And I had a distinct sense of that. I felt the same awkwardness one experiences meeting with someone who has just lost something or someone close to them. I struggled for the words to convey my concern for how Ian and the Nau crew might be feeling. Failing, I asked instead what he thought the legacy might be of this bold experiment.
Here again the emotion enveloped Ian's reply, but not with a sense of defeat. It sounded much more like a vigorous, robust hope. "We've all learnt a deeper sense of purpose. A purpose that will not end with Nau." He continued, "We've gotten to know so many kindred spirits. The larger idea will continue. With a deep sense of urgency of what the planet needs."
I've long been a champion of Nau, because they've embodied all that has been important in my own working life. I was previously an outdoors instructor, then an outdoor apparel and gear designer, a lecturer in green textiles and in sustainable interior design, a manager with various not-for-profit environmental organisations and so on. Here was one company that had its finger in all those pies. It was trying to do it all. At the same time. And from scratch.
It was a big ask. (see below)
Once, as a rockclimbing instructor, I had students who began to surpass the grades I could comfortably climb. But they were improving beyond me for the very reason that they refused to settle for 'comfortable'. They took risks, they put themselves on the line, and in doing so achieve higher standards that I would. Their phrase of the day was: "you're not trying till you're flying." Shorthand for: you have to test yourself, push past your comfort zone before you'll improve. And in the process you'll probably fall off.
Nau sure tried. With great verve and passion. Maybe they reached a grade above what was possible for a eco start-up business. They've now fallen off. But boy, did they show what can be achieved if enterprises are prepared to give that bit more. They raised the bar, set new standards, and broke the mould. ClichÃ©s all. But nonetheless each true.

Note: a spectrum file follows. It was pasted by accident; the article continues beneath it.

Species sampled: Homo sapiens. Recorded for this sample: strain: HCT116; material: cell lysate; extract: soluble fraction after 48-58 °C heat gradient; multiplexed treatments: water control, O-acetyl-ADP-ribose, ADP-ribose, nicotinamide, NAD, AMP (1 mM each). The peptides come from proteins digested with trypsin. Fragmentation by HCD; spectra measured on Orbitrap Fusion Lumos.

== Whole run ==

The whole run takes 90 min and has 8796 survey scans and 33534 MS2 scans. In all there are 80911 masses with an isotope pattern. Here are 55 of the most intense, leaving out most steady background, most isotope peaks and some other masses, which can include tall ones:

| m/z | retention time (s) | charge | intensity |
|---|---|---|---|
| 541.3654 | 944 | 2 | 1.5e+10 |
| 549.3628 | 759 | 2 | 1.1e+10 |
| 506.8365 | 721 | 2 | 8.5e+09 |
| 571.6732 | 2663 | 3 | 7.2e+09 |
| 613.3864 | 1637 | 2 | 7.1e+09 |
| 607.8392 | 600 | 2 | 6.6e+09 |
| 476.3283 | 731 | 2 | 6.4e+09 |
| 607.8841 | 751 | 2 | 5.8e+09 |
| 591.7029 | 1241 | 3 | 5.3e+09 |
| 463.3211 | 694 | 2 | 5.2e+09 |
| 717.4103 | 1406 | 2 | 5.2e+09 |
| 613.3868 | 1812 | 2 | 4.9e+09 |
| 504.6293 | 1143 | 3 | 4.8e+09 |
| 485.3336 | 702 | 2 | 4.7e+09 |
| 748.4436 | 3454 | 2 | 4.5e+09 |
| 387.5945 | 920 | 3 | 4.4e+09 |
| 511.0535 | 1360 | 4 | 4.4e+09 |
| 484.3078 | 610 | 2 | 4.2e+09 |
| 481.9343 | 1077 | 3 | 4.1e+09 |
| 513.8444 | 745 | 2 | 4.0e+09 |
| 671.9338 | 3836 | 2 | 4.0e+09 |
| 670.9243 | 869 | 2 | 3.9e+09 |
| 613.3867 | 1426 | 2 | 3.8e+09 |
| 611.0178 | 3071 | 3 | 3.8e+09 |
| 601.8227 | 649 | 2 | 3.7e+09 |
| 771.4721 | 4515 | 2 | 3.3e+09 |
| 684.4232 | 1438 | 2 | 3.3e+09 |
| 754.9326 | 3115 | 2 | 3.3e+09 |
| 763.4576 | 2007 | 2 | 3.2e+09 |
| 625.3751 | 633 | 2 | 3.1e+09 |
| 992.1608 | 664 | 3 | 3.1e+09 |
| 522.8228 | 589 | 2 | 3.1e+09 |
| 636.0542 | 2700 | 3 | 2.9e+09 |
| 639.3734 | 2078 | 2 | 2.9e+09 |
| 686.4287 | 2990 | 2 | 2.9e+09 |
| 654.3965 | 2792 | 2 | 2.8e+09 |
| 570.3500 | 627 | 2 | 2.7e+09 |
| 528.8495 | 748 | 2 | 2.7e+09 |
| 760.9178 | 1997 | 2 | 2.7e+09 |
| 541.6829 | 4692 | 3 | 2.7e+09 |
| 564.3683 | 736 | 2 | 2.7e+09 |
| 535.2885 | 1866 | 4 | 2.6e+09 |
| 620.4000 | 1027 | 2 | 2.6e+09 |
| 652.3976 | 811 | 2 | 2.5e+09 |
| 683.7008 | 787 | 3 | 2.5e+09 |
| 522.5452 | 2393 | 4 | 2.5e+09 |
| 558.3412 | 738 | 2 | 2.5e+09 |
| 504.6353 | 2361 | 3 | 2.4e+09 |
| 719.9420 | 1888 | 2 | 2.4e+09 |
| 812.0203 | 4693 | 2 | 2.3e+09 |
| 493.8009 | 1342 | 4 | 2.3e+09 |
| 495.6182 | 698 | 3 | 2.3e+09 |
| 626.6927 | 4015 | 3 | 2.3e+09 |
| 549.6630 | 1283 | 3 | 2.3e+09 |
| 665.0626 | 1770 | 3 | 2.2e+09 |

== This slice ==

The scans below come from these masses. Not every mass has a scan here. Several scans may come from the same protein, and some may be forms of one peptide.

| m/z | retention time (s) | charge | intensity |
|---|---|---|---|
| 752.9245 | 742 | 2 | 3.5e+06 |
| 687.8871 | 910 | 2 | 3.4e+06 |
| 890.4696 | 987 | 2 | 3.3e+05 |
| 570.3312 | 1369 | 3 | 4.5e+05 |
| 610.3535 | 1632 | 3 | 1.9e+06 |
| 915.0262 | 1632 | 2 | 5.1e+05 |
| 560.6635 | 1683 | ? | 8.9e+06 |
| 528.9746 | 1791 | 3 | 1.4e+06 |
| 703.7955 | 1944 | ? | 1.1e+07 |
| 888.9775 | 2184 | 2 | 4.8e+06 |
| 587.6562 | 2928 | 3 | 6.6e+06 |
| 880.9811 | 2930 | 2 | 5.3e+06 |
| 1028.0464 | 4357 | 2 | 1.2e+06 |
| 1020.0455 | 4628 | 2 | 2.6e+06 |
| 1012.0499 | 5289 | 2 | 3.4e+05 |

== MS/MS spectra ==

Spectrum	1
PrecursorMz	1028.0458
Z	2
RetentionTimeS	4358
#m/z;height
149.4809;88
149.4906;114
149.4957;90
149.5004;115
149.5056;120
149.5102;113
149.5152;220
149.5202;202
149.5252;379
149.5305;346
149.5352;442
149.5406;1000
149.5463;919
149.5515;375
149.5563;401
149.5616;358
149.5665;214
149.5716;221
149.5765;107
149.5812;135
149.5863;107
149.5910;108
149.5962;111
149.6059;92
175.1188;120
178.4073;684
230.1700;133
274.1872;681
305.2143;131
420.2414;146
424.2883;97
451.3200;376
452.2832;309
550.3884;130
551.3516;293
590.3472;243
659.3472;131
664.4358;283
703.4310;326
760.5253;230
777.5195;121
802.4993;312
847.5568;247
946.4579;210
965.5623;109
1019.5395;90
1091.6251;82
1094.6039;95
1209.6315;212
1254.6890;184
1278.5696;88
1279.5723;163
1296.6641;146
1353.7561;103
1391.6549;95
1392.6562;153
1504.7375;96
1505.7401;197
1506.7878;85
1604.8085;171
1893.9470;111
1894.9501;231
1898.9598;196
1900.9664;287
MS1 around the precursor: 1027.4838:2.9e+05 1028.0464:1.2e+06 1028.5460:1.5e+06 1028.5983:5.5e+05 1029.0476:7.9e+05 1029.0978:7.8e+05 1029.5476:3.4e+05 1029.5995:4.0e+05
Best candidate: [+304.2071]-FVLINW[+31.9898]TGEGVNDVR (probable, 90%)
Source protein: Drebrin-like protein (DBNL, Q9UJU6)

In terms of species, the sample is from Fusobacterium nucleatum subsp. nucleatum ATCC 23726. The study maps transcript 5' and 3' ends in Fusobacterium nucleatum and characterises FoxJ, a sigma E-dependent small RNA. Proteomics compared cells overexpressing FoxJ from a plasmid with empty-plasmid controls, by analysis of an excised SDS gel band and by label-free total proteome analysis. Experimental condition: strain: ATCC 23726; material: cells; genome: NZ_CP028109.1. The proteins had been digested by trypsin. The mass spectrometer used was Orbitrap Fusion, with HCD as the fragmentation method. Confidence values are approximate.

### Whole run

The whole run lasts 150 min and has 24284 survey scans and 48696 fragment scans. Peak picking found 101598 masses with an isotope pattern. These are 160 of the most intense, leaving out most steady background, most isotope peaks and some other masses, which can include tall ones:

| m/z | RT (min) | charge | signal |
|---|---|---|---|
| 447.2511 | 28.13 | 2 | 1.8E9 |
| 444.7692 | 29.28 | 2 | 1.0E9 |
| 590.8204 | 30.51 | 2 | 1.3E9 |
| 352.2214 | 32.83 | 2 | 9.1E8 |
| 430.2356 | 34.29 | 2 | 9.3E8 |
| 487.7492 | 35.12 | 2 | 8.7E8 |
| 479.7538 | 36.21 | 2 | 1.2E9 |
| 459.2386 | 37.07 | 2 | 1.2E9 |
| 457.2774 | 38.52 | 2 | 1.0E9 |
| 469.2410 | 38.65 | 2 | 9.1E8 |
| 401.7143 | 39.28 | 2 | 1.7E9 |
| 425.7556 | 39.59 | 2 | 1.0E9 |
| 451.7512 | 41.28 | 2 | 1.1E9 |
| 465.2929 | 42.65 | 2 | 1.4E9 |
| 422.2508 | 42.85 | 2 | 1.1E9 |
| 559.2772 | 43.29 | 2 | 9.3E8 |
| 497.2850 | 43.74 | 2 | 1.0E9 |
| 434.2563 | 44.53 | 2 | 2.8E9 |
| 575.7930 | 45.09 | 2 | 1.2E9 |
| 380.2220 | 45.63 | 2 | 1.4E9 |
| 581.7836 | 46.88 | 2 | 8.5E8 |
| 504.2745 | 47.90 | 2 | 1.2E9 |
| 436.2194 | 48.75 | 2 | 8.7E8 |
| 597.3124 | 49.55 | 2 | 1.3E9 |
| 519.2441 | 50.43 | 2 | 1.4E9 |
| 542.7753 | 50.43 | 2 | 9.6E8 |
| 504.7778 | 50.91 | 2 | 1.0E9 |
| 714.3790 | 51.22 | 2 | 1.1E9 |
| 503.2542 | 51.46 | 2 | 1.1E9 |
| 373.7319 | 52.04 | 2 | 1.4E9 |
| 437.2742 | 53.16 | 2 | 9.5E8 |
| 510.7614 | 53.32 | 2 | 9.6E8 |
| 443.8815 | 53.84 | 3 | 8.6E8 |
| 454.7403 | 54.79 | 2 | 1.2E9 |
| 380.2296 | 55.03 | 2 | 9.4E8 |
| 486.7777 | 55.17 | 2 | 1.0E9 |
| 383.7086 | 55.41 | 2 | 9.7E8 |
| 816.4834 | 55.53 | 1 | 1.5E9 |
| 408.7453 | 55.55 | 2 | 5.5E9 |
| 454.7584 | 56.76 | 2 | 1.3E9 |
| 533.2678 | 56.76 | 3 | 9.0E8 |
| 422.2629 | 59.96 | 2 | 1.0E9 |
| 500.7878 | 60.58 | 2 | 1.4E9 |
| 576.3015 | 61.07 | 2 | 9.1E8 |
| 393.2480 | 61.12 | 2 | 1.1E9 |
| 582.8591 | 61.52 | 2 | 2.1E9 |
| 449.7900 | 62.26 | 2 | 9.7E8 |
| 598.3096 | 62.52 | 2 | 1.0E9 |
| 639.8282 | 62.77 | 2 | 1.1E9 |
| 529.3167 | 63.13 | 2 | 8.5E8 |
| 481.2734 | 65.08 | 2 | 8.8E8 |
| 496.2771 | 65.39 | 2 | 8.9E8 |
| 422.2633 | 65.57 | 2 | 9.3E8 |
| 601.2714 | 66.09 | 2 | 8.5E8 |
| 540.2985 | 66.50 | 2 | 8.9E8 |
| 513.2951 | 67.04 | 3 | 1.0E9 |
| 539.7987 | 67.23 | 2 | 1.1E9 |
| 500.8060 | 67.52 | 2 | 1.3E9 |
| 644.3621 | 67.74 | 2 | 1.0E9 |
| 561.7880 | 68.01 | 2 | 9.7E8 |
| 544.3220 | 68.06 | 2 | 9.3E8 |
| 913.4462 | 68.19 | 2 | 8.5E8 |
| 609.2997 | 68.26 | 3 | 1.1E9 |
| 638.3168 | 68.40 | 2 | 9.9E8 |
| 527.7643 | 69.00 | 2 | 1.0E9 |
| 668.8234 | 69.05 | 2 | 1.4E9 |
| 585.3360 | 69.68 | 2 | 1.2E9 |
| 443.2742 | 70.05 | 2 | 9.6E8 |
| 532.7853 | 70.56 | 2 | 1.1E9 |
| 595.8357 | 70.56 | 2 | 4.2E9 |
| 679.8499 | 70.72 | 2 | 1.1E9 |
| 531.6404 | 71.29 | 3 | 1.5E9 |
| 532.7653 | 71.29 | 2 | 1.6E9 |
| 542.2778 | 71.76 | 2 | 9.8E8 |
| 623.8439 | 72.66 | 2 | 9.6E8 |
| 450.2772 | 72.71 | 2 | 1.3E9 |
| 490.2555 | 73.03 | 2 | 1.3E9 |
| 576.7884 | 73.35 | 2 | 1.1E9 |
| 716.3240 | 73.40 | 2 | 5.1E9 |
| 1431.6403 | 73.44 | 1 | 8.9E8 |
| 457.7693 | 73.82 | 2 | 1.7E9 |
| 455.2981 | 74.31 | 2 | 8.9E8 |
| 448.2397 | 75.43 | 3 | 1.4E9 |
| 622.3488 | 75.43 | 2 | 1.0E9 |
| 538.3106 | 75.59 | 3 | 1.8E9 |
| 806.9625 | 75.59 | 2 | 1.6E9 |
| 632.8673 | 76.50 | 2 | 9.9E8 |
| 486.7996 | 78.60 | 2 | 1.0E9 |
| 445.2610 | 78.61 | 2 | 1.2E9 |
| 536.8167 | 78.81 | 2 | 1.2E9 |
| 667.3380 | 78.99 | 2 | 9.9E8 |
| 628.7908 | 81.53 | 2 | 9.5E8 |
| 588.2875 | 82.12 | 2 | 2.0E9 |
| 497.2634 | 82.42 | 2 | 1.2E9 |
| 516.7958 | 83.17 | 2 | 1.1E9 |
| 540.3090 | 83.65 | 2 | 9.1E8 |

In short: they inspired.
It is with great sadness that we bid them farewell, and wish all that sailed on the good ship Nau safe passage to their next adventure.
And a personal 'thank you' to Ian Yolles for taking time out on a very difficult day to speak with us.
NB: You may still be able to buy their quality product at 50% off from their online store and help them support their external business partners as they wind down.
• Apparel that adhered to the credo of 'Beauty, Performance and Sustainability'
• Multipurpose apparel equally suited to weekend in the hills or a night on the town
• No external logos or branding on apparel
• Impressive tailored designs and construction detailing
• No paper catalogues
• LEED Gold standard offices and retail shops
• Purchase of Forest Stewardship Council certified timber for fittings
• Third Party verification of workers rights and conditions through Verite
• Restricted Substance List of materials not to be used in products
• Over 30 custom designed fabrics, using only recycled polyester, certified organic cotton, PLA corn, lambswool or merino wool
• Purchase of equivalent yield conventional corn to offset any GMO corn that might be in their PLA
• Use of high grade componentry like RiRi zips and Prym fasteners
• 5% of purchase price donated to customer-directed not-for-profit organisations
• Webfront retail stores promoting direct-from-warehouse-to-customer shipping
• Recycled content flat pack shipping bags, instead of space wasting boxes
• Carbon offsets for shipping and corporate travel
• Renewable energy certificates (wind and solar) for office and shops
• Acting as an agent for change through their blog
• Sponorship of environmentally and socially oriented online videos.
• Customer prizes and Flickr postings for photos of the clothing in action.
See our past coverage of Nau here:
• The first inkling.
• The In-depth Interview Part 1
• The In-depth Interview Part 2
• The first glimpse of the range
• The online store opens
• The conundrums
• Product review - the Asylum jacket
• Product review - Spring 08 line
• The No Logo concept